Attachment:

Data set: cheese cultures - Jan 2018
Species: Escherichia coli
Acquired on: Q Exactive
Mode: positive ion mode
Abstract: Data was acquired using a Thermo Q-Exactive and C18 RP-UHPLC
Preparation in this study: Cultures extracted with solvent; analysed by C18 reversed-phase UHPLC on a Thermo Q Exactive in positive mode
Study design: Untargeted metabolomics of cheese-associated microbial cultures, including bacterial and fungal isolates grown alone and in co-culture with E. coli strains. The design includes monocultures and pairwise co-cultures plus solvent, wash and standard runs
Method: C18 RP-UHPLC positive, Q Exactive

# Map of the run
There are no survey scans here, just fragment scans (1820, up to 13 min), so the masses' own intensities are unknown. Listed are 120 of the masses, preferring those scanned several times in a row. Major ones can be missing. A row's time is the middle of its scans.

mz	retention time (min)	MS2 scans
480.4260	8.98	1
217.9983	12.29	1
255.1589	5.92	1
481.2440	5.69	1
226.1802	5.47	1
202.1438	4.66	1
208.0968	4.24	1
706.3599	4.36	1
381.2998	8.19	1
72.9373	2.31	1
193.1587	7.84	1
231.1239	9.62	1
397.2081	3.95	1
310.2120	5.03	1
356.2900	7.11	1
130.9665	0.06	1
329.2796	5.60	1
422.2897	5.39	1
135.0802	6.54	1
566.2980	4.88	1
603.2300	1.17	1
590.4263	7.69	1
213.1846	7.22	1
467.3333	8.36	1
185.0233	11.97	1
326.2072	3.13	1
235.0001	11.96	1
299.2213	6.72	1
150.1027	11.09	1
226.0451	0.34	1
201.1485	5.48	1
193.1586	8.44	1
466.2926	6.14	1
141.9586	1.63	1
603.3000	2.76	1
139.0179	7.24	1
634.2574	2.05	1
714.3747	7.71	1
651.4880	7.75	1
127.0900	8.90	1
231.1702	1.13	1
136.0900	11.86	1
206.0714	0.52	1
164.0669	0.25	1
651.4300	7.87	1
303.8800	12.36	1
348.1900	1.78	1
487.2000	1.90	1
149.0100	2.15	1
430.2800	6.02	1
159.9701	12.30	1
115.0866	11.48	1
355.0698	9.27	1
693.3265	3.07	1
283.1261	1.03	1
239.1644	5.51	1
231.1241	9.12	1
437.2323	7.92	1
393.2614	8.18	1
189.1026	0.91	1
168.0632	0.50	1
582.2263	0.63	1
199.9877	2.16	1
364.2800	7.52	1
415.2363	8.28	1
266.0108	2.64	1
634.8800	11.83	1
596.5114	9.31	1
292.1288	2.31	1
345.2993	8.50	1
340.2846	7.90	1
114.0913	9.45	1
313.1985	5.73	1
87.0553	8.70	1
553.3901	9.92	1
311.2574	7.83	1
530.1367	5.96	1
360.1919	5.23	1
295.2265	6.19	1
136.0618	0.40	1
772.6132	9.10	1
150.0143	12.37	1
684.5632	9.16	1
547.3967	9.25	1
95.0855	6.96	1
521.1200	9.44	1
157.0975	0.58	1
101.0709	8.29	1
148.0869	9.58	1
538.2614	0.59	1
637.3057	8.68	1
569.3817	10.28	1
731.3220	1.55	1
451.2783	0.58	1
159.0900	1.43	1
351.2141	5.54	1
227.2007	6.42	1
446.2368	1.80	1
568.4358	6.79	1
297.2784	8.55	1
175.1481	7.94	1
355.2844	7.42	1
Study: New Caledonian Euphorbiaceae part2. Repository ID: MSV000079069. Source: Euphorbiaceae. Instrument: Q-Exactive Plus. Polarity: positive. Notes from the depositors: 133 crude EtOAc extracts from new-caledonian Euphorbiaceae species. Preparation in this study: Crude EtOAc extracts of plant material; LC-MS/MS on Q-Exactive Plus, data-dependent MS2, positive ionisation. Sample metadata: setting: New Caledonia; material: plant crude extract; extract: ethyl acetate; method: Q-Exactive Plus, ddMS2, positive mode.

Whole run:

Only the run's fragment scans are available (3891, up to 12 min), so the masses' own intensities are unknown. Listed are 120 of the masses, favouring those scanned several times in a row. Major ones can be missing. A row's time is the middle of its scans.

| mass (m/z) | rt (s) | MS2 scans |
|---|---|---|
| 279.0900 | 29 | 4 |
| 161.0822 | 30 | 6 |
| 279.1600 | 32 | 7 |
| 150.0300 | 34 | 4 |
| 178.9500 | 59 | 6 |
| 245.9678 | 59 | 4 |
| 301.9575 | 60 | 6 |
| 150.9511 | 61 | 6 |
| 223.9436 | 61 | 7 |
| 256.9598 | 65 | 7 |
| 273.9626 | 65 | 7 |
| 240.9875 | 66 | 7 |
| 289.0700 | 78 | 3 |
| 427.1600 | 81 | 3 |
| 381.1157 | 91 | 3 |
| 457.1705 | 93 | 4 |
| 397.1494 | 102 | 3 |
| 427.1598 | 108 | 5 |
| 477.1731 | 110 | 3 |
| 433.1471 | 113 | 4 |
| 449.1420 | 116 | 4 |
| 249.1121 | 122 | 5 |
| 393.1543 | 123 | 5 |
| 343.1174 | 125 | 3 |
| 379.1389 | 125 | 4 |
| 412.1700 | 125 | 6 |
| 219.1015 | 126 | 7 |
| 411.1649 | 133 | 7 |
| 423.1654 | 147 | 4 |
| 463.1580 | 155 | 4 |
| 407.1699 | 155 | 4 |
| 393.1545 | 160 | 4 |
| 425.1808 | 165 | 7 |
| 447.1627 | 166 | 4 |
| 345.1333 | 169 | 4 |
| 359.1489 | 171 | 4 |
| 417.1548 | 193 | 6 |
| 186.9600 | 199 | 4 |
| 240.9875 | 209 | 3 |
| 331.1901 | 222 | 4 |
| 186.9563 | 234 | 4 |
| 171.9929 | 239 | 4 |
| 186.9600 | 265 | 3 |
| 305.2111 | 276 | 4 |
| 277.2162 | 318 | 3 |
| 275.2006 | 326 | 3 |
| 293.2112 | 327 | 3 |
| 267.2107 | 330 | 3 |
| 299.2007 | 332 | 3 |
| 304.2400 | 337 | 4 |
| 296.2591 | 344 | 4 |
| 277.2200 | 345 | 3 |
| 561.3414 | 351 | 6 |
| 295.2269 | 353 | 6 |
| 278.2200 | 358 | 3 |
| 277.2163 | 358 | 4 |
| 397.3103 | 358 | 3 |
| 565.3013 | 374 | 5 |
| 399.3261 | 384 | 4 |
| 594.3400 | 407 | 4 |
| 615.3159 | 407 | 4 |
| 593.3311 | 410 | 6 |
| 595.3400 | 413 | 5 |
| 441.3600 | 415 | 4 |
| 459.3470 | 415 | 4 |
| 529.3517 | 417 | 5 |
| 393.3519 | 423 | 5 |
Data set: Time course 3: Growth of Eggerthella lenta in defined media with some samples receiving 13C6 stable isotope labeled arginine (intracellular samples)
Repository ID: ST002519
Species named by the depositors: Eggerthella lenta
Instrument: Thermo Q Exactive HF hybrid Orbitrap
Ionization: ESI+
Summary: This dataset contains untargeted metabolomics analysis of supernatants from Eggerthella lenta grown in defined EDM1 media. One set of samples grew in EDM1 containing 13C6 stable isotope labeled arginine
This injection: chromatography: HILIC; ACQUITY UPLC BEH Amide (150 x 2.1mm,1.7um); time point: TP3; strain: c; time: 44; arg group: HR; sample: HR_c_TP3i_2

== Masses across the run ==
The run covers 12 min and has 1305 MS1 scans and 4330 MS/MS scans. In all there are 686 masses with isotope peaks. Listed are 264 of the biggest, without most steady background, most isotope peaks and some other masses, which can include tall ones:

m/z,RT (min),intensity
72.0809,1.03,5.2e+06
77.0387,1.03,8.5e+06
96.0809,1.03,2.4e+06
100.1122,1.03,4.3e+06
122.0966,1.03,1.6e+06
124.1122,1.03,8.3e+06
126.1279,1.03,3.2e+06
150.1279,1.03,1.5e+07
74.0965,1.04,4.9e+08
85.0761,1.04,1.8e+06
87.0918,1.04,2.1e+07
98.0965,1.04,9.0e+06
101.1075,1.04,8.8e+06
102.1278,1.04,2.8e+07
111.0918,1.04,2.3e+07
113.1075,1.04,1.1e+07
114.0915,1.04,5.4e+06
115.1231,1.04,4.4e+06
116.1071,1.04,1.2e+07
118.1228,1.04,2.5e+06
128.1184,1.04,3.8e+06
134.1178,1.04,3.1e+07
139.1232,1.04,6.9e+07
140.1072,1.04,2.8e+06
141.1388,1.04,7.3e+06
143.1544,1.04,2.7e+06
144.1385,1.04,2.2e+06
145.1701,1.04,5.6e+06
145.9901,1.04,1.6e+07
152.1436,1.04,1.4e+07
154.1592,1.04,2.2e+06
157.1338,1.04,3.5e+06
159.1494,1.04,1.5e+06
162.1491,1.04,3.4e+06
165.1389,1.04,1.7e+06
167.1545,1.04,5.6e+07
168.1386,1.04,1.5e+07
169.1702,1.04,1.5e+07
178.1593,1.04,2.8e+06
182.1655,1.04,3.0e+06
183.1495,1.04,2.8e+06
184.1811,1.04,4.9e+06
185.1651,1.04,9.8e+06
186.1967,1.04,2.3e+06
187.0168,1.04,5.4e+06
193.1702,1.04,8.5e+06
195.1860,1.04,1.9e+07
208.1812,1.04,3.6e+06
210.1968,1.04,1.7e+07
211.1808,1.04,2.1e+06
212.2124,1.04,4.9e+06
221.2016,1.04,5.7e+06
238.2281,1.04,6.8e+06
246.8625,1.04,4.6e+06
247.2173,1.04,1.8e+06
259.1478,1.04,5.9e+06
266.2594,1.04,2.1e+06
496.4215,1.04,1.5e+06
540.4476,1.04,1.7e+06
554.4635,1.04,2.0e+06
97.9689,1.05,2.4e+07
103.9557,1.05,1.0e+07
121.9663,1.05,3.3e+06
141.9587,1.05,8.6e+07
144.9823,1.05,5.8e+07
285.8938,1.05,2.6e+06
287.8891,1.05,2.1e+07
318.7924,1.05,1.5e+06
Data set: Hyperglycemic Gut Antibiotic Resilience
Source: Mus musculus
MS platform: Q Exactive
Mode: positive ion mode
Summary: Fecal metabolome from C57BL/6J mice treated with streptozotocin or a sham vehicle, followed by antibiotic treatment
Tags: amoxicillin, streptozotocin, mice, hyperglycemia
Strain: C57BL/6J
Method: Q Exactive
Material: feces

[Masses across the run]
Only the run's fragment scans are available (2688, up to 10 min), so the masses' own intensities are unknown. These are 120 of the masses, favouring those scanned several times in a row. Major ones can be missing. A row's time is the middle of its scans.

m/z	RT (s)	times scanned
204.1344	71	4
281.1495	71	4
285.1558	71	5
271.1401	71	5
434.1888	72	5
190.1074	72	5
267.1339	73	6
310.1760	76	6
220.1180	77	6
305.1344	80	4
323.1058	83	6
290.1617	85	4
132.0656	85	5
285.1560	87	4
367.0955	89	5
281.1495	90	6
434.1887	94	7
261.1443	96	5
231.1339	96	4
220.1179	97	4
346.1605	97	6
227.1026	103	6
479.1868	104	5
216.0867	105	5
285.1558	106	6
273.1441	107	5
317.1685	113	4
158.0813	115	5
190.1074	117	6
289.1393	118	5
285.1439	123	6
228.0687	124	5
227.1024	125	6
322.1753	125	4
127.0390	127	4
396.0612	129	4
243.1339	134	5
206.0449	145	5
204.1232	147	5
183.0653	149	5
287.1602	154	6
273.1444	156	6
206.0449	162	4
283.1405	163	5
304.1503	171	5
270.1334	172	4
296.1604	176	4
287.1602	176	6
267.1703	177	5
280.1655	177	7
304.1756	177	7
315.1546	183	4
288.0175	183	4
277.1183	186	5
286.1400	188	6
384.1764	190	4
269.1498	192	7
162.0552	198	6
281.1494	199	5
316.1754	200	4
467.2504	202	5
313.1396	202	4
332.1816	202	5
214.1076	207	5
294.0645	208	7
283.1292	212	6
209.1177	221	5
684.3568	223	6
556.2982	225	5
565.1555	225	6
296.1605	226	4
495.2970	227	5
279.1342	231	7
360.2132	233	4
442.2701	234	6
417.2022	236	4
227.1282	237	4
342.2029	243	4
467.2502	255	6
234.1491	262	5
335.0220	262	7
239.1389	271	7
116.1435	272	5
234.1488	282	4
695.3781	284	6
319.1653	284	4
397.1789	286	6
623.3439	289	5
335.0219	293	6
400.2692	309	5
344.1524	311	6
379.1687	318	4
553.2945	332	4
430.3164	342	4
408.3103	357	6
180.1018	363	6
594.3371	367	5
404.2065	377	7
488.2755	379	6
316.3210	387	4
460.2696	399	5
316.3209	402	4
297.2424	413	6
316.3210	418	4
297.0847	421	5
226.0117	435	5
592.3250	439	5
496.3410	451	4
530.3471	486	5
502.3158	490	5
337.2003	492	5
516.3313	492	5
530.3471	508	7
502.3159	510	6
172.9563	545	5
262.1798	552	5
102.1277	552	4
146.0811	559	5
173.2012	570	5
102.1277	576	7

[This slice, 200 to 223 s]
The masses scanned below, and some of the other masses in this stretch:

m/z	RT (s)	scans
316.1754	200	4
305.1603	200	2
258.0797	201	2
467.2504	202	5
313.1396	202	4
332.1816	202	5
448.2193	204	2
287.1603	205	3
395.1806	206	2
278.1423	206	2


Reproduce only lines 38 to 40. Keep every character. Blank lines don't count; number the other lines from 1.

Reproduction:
235.0001	11.96	1
299.2213	6.72	1
150.1027	11.09	1